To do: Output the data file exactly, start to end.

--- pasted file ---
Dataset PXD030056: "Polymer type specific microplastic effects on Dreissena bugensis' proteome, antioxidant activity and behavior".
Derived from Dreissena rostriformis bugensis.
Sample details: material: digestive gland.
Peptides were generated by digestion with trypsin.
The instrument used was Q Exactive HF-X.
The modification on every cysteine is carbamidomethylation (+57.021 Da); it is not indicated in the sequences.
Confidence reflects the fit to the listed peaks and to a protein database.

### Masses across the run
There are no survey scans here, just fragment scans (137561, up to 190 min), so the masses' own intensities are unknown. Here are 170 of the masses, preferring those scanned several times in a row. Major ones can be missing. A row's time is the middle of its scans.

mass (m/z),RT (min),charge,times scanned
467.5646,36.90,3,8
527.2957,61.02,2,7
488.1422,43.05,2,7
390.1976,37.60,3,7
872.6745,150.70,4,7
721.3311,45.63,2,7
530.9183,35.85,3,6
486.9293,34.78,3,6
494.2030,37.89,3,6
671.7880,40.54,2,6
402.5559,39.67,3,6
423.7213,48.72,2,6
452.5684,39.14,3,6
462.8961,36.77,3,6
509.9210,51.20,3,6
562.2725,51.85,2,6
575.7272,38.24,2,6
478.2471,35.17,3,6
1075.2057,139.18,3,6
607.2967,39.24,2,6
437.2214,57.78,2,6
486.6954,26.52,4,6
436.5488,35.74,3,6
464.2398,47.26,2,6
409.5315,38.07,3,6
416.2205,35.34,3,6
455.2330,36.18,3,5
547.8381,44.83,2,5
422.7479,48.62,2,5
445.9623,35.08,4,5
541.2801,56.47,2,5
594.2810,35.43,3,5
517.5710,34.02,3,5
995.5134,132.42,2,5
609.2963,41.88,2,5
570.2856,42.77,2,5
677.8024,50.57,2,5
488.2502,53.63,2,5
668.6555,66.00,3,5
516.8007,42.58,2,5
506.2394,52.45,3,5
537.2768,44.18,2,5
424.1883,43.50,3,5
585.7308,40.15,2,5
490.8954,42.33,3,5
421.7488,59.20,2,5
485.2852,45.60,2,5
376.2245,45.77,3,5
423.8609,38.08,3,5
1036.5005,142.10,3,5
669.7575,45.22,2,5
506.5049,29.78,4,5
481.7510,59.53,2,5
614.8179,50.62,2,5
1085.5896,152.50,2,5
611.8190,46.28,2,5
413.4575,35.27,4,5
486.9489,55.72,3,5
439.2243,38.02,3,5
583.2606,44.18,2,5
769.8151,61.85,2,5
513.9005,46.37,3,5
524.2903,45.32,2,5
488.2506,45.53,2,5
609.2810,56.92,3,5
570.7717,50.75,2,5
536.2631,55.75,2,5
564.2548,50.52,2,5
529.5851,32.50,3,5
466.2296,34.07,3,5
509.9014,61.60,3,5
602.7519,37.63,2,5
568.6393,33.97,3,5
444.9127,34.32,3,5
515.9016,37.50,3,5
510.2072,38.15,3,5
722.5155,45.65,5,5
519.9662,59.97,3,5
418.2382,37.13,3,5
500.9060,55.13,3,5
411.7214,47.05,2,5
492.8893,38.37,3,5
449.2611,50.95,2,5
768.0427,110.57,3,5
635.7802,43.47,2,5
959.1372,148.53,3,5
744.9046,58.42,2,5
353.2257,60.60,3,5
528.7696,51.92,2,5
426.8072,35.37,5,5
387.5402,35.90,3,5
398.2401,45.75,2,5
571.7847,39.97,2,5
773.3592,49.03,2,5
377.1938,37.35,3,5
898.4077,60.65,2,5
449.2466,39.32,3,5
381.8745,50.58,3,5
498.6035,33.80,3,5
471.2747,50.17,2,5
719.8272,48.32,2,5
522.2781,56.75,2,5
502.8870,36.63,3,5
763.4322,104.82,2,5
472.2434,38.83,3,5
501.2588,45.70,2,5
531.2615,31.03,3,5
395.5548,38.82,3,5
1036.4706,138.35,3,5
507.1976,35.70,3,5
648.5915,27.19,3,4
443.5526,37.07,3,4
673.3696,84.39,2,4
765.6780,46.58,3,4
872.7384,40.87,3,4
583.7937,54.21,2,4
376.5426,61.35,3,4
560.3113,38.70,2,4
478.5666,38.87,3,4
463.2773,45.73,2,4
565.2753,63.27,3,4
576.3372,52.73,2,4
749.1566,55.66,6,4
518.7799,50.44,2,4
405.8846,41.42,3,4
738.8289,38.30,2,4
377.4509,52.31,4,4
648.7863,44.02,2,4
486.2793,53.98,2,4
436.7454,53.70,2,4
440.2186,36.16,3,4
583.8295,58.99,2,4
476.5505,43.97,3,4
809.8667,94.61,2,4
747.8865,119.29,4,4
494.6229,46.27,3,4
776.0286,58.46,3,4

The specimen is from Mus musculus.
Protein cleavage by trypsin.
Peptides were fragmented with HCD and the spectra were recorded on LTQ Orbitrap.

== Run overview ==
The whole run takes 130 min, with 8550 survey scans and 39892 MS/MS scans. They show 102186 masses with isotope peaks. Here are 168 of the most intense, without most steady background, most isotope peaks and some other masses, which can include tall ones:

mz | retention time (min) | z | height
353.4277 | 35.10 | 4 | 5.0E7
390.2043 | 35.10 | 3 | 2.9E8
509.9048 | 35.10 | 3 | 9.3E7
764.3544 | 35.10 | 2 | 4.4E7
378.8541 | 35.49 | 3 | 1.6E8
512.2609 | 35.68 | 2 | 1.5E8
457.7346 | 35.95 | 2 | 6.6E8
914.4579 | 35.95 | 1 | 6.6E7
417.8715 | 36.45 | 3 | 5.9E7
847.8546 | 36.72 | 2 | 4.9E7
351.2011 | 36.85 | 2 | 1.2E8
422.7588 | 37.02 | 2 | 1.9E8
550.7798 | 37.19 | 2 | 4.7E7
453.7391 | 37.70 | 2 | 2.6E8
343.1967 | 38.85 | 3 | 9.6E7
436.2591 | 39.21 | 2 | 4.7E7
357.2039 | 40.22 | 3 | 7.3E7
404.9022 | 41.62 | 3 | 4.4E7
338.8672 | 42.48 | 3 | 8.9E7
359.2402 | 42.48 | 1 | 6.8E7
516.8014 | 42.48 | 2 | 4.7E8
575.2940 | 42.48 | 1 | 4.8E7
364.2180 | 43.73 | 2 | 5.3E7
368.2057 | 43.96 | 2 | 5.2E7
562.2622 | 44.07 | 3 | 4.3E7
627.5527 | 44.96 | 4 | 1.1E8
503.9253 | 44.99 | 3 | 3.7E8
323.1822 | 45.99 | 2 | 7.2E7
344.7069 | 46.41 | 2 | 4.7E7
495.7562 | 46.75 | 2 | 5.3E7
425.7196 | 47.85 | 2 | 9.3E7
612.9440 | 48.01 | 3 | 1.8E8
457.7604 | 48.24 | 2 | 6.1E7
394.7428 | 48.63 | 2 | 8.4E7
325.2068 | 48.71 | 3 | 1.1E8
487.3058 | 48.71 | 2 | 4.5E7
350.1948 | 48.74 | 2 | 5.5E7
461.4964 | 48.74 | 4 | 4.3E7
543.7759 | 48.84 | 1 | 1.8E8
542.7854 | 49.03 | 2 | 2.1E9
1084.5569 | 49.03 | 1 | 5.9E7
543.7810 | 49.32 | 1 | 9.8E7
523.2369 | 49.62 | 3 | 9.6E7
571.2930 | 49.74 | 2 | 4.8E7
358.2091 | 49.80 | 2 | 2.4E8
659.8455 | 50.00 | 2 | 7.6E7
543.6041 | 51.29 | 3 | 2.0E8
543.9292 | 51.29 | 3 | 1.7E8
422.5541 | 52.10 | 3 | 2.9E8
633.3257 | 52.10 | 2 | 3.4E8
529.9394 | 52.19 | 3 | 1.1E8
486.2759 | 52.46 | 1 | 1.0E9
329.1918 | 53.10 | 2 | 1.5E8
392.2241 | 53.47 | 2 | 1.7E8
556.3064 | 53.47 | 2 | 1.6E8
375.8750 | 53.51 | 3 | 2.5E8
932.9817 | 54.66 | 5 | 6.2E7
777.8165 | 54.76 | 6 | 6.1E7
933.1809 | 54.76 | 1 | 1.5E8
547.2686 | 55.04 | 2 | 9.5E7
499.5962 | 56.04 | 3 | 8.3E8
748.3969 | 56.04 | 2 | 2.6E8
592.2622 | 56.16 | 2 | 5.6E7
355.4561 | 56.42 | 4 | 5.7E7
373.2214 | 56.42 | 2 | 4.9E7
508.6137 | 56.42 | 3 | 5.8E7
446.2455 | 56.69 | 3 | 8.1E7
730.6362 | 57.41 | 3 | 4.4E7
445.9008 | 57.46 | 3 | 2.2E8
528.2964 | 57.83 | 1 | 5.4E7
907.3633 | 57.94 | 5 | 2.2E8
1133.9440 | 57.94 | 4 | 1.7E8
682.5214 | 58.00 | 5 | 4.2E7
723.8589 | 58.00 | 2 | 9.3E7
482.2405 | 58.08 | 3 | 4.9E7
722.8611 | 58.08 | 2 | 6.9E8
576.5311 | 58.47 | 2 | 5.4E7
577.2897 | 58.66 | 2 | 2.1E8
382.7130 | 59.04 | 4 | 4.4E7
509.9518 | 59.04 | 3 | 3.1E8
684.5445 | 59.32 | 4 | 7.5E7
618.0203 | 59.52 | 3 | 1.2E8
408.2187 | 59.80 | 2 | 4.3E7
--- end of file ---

Dataset PXD030056: "Polymer type specific microplastic effects on Dreissena bugensis' proteome, antioxidant activity and behavior".
Derived from Dreissena rostriformis bugensis.
Sample details: material: digestive gland.
Peptides were generated by digestion with trypsin.
The instrument used was Q Exactive HF-X.
The modification on every cysteine is carbamidomethylation (+57.021 Da); it is not indicated in the sequences.
Confidence reflects the fit to the listed peaks and to a protein database.

### Masses across the run
There are no survey scans here, just fragment scans (137561, up to 190 min), so the masses' own intensities are unknown. Here are 170 of the masses, preferring those scanned several times in a row. Major ones can be missing. A row's time is the middle of its scans.

mass (m/z),RT (min),charge,times scanned
467.5646,36.90,3,8
527.2957,61.02,2,7
488.1422,43.05,2,7
390.1976,37.60,3,7
872.6745,150.70,4,7
721.3311,45.63,2,7
530.9183,35.85,3,6
486.9293,34.78,3,6
494.2030,37.89,3,6
671.7880,40.54,2,6
402.5559,39.67,3,6
423.7213,48.72,2,6
452.5684,39.14,3,6
462.8961,36.77,3,6
509.9210,51.20,3,6
562.2725,51.85,2,6
575.7272,38.24,2,6
478.2471,35.17,3,6
1075.2057,139.18,3,6
607.2967,39.24,2,6
437.2214,57.78,2,6
486.6954,26.52,4,6
436.5488,35.74,3,6
464.2398,47.26,2,6
409.5315,38.07,3,6
416.2205,35.34,3,6
455.2330,36.18,3,5
547.8381,44.83,2,5
422.7479,48.62,2,5
445.9623,35.08,4,5
541.2801,56.47,2,5
594.2810,35.43,3,5
517.5710,34.02,3,5
995.5134,132.42,2,5
609.2963,41.88,2,5
570.2856,42.77,2,5
677.8024,50.57,2,5
488.2502,53.63,2,5
668.6555,66.00,3,5
516.8007,42.58,2,5
506.2394,52.45,3,5
537.2768,44.18,2,5
424.1883,43.50,3,5
585.7308,40.15,2,5
490.8954,42.33,3,5
421.7488,59.20,2,5
485.2852,45.60,2,5
376.2245,45.77,3,5
423.8609,38.08,3,5
1036.5005,142.10,3,5
669.7575,45.22,2,5
506.5049,29.78,4,5
481.7510,59.53,2,5
614.8179,50.62,2,5
1085.5896,152.50,2,5
611.8190,46.28,2,5
413.4575,35.27,4,5
486.9489,55.72,3,5
439.2243,38.02,3,5
583.2606,44.18,2,5
769.8151,61.85,2,5
513.9005,46.37,3,5
524.2903,45.32,2,5
488.2506,45.53,2,5
609.2810,56.92,3,5
570.7717,50.75,2,5
536.2631,55.75,2,5
564.2548,50.52,2,5
529.5851,32.50,3,5
466.2296,34.07,3,5
509.9014,61.60,3,5
602.7519,37.63,2,5
568.6393,33.97,3,5
444.9127,34.32,3,5
515.9016,37.50,3,5
510.2072,38.15,3,5
722.5155,45.65,5,5
519.9662,59.97,3,5
418.2382,37.13,3,5
500.9060,55.13,3,5
411.7214,47.05,2,5
492.8893,38.37,3,5
449.2611,50.95,2,5
768.0427,110.57,3,5
635.7802,43.47,2,5
959.1372,148.53,3,5
744.9046,58.42,2,5
353.2257,60.60,3,5
528.7696,51.92,2,5
426.8072,35.37,5,5
387.5402,35.90,3,5
398.2401,45.75,2,5
571.7847,39.97,2,5
773.3592,49.03,2,5
377.1938,37.35,3,5
898.4077,60.65,2,5
449.2466,39.32,3,5
381.8745,50.58,3,5
498.6035,33.80,3,5
471.2747,50.17,2,5
719.8272,48.32,2,5
522.2781,56.75,2,5
502.8870,36.63,3,5
763.4322,104.82,2,5
472.2434,38.83,3,5
501.2588,45.70,2,5
531.2615,31.03,3,5
395.5548,38.82,3,5
1036.4706,138.35,3,5
507.1976,35.70,3,5
648.5915,27.19,3,4
443.5526,37.07,3,4
673.3696,84.39,2,4
765.6780,46.58,3,4
872.7384,40.87,3,4
583.7937,54.21,2,4
376.5426,61.35,3,4
560.3113,38.70,2,4
478.5666,38.87,3,4
463.2773,45.73,2,4
565.2753,63.27,3,4
576.3372,52.73,2,4
749.1566,55.66,6,4
518.7799,50.44,2,4
405.8846,41.42,3,4
738.8289,38.30,2,4
377.4509,52.31,4,4
648.7863,44.02,2,4
486.2793,53.98,2,4
436.7454,53.70,2,4
440.2186,36.16,3,4
583.8295,58.99,2,4
476.5505,43.97,3,4
809.8667,94.61,2,4
747.8865,119.29,4,4
494.6229,46.27,3,4
776.0286,58.46,3,4

The specimen is from Mus musculus.
Protein cleavage by trypsin.
Peptides were fragmented with HCD and the spectra were recorded on LTQ Orbitrap.

== Run overview ==
The whole run takes 130 min, with 8550 survey scans and 39892 MS/MS scans. They show 102186 masses with isotope peaks. Here are 168 of the most intense, without most steady background, most isotope peaks and some other masses, which can include tall ones:

mz | retention time (min) | z | height
353.4277 | 35.10 | 4 | 5.0E7
390.2043 | 35.10 | 3 | 2.9E8
509.9048 | 35.10 | 3 | 9.3E7
764.3544 | 35.10 | 2 | 4.4E7
378.8541 | 35.49 | 3 | 1.6E8
512.2609 | 35.68 | 2 | 1.5E8
457.7346 | 35.95 | 2 | 6.6E8
914.4579 | 35.95 | 1 | 6.6E7
417.8715 | 36.45 | 3 | 5.9E7
847.8546 | 36.72 | 2 | 4.9E7
351.2011 | 36.85 | 2 | 1.2E8
422.7588 | 37.02 | 2 | 1.9E8
550.7798 | 37.19 | 2 | 4.7E7
453.7391 | 37.70 | 2 | 2.6E8
343.1967 | 38.85 | 3 | 9.6E7
436.2591 | 39.21 | 2 | 4.7E7
357.2039 | 40.22 | 3 | 7.3E7
404.9022 | 41.62 | 3 | 4.4E7
338.8672 | 42.48 | 3 | 8.9E7
359.2402 | 42.48 | 1 | 6.8E7
516.8014 | 42.48 | 2 | 4.7E8
575.2940 | 42.48 | 1 | 4.8E7
364.2180 | 43.73 | 2 | 5.3E7
368.2057 | 43.96 | 2 | 5.2E7
562.2622 | 44.07 | 3 | 4.3E7
627.5527 | 44.96 | 4 | 1.1E8
503.9253 | 44.99 | 3 | 3.7E8
323.1822 | 45.99 | 2 | 7.2E7
344.7069 | 46.41 | 2 | 4.7E7
495.7562 | 46.75 | 2 | 5.3E7
425.7196 | 47.85 | 2 | 9.3E7
612.9440 | 48.01 | 3 | 1.8E8
457.7604 | 48.24 | 2 | 6.1E7
394.7428 | 48.63 | 2 | 8.4E7
325.2068 | 48.71 | 3 | 1.1E8
487.3058 | 48.71 | 2 | 4.5E7
350.1948 | 48.74 | 2 | 5.5E7
461.4964 | 48.74 | 4 | 4.3E7
543.7759 | 48.84 | 1 | 1.8E8
542.7854 | 49.03 | 2 | 2.1E9
1084.5569 | 49.03 | 1 | 5.9E7
543.7810 | 49.32 | 1 | 9.8E7
523.2369 | 49.62 | 3 | 9.6E7
571.2930 | 49.74 | 2 | 4.8E7
358.2091 | 49.80 | 2 | 2.4E8
659.8455 | 50.00 | 2 | 7.6E7
543.6041 | 51.29 | 3 | 2.0E8
543.9292 | 51.29 | 3 | 1.7E8
422.5541 | 52.10 | 3 | 2.9E8
633.3257 | 52.10 | 2 | 3.4E8
529.9394 | 52.19 | 3 | 1.1E8
486.2759 | 52.46 | 1 | 1.0E9
329.1918 | 53.10 | 2 | 1.5E8
392.2241 | 53.47 | 2 | 1.7E8
556.3064 | 53.47 | 2 | 1.6E8
375.8750 | 53.51 | 3 | 2.5E8
932.9817 | 54.66 | 5 | 6.2E7
777.8165 | 54.76 | 6 | 6.1E7
933.1809 | 54.76 | 1 | 1.5E8
547.2686 | 55.04 | 2 | 9.5E7
499.5962 | 56.04 | 3 | 8.3E8
748.3969 | 56.04 | 2 | 2.6E8
592.2622 | 56.16 | 2 | 5.6E7
355.4561 | 56.42 | 4 | 5.7E7
373.2214 | 56.42 | 2 | 4.9E7
508.6137 | 56.42 | 3 | 5.8E7
446.2455 | 56.69 | 3 | 8.1E7
730.6362 | 57.41 | 3 | 4.4E7
445.9008 | 57.46 | 3 | 2.2E8
528.2964 | 57.83 | 1 | 5.4E7
907.3633 | 57.94 | 5 | 2.2E8
1133.9440 | 57.94 | 4 | 1.7E8
682.5214 | 58.00 | 5 | 4.2E7
723.8589 | 58.00 | 2 | 9.3E7
482.2405 | 58.08 | 3 | 4.9E7
722.8611 | 58.08 | 2 | 6.9E8
576.5311 | 58.47 | 2 | 5.4E7
577.2897 | 58.66 | 2 | 2.1E8
382.7130 | 59.04 | 4 | 4.4E7
509.9518 | 59.04 | 3 | 3.1E8
684.5445 | 59.32 | 4 | 7.5E7
618.0203 | 59.52 | 3 | 1.2E8
408.2187 | 59.80 | 2 | 4.3E7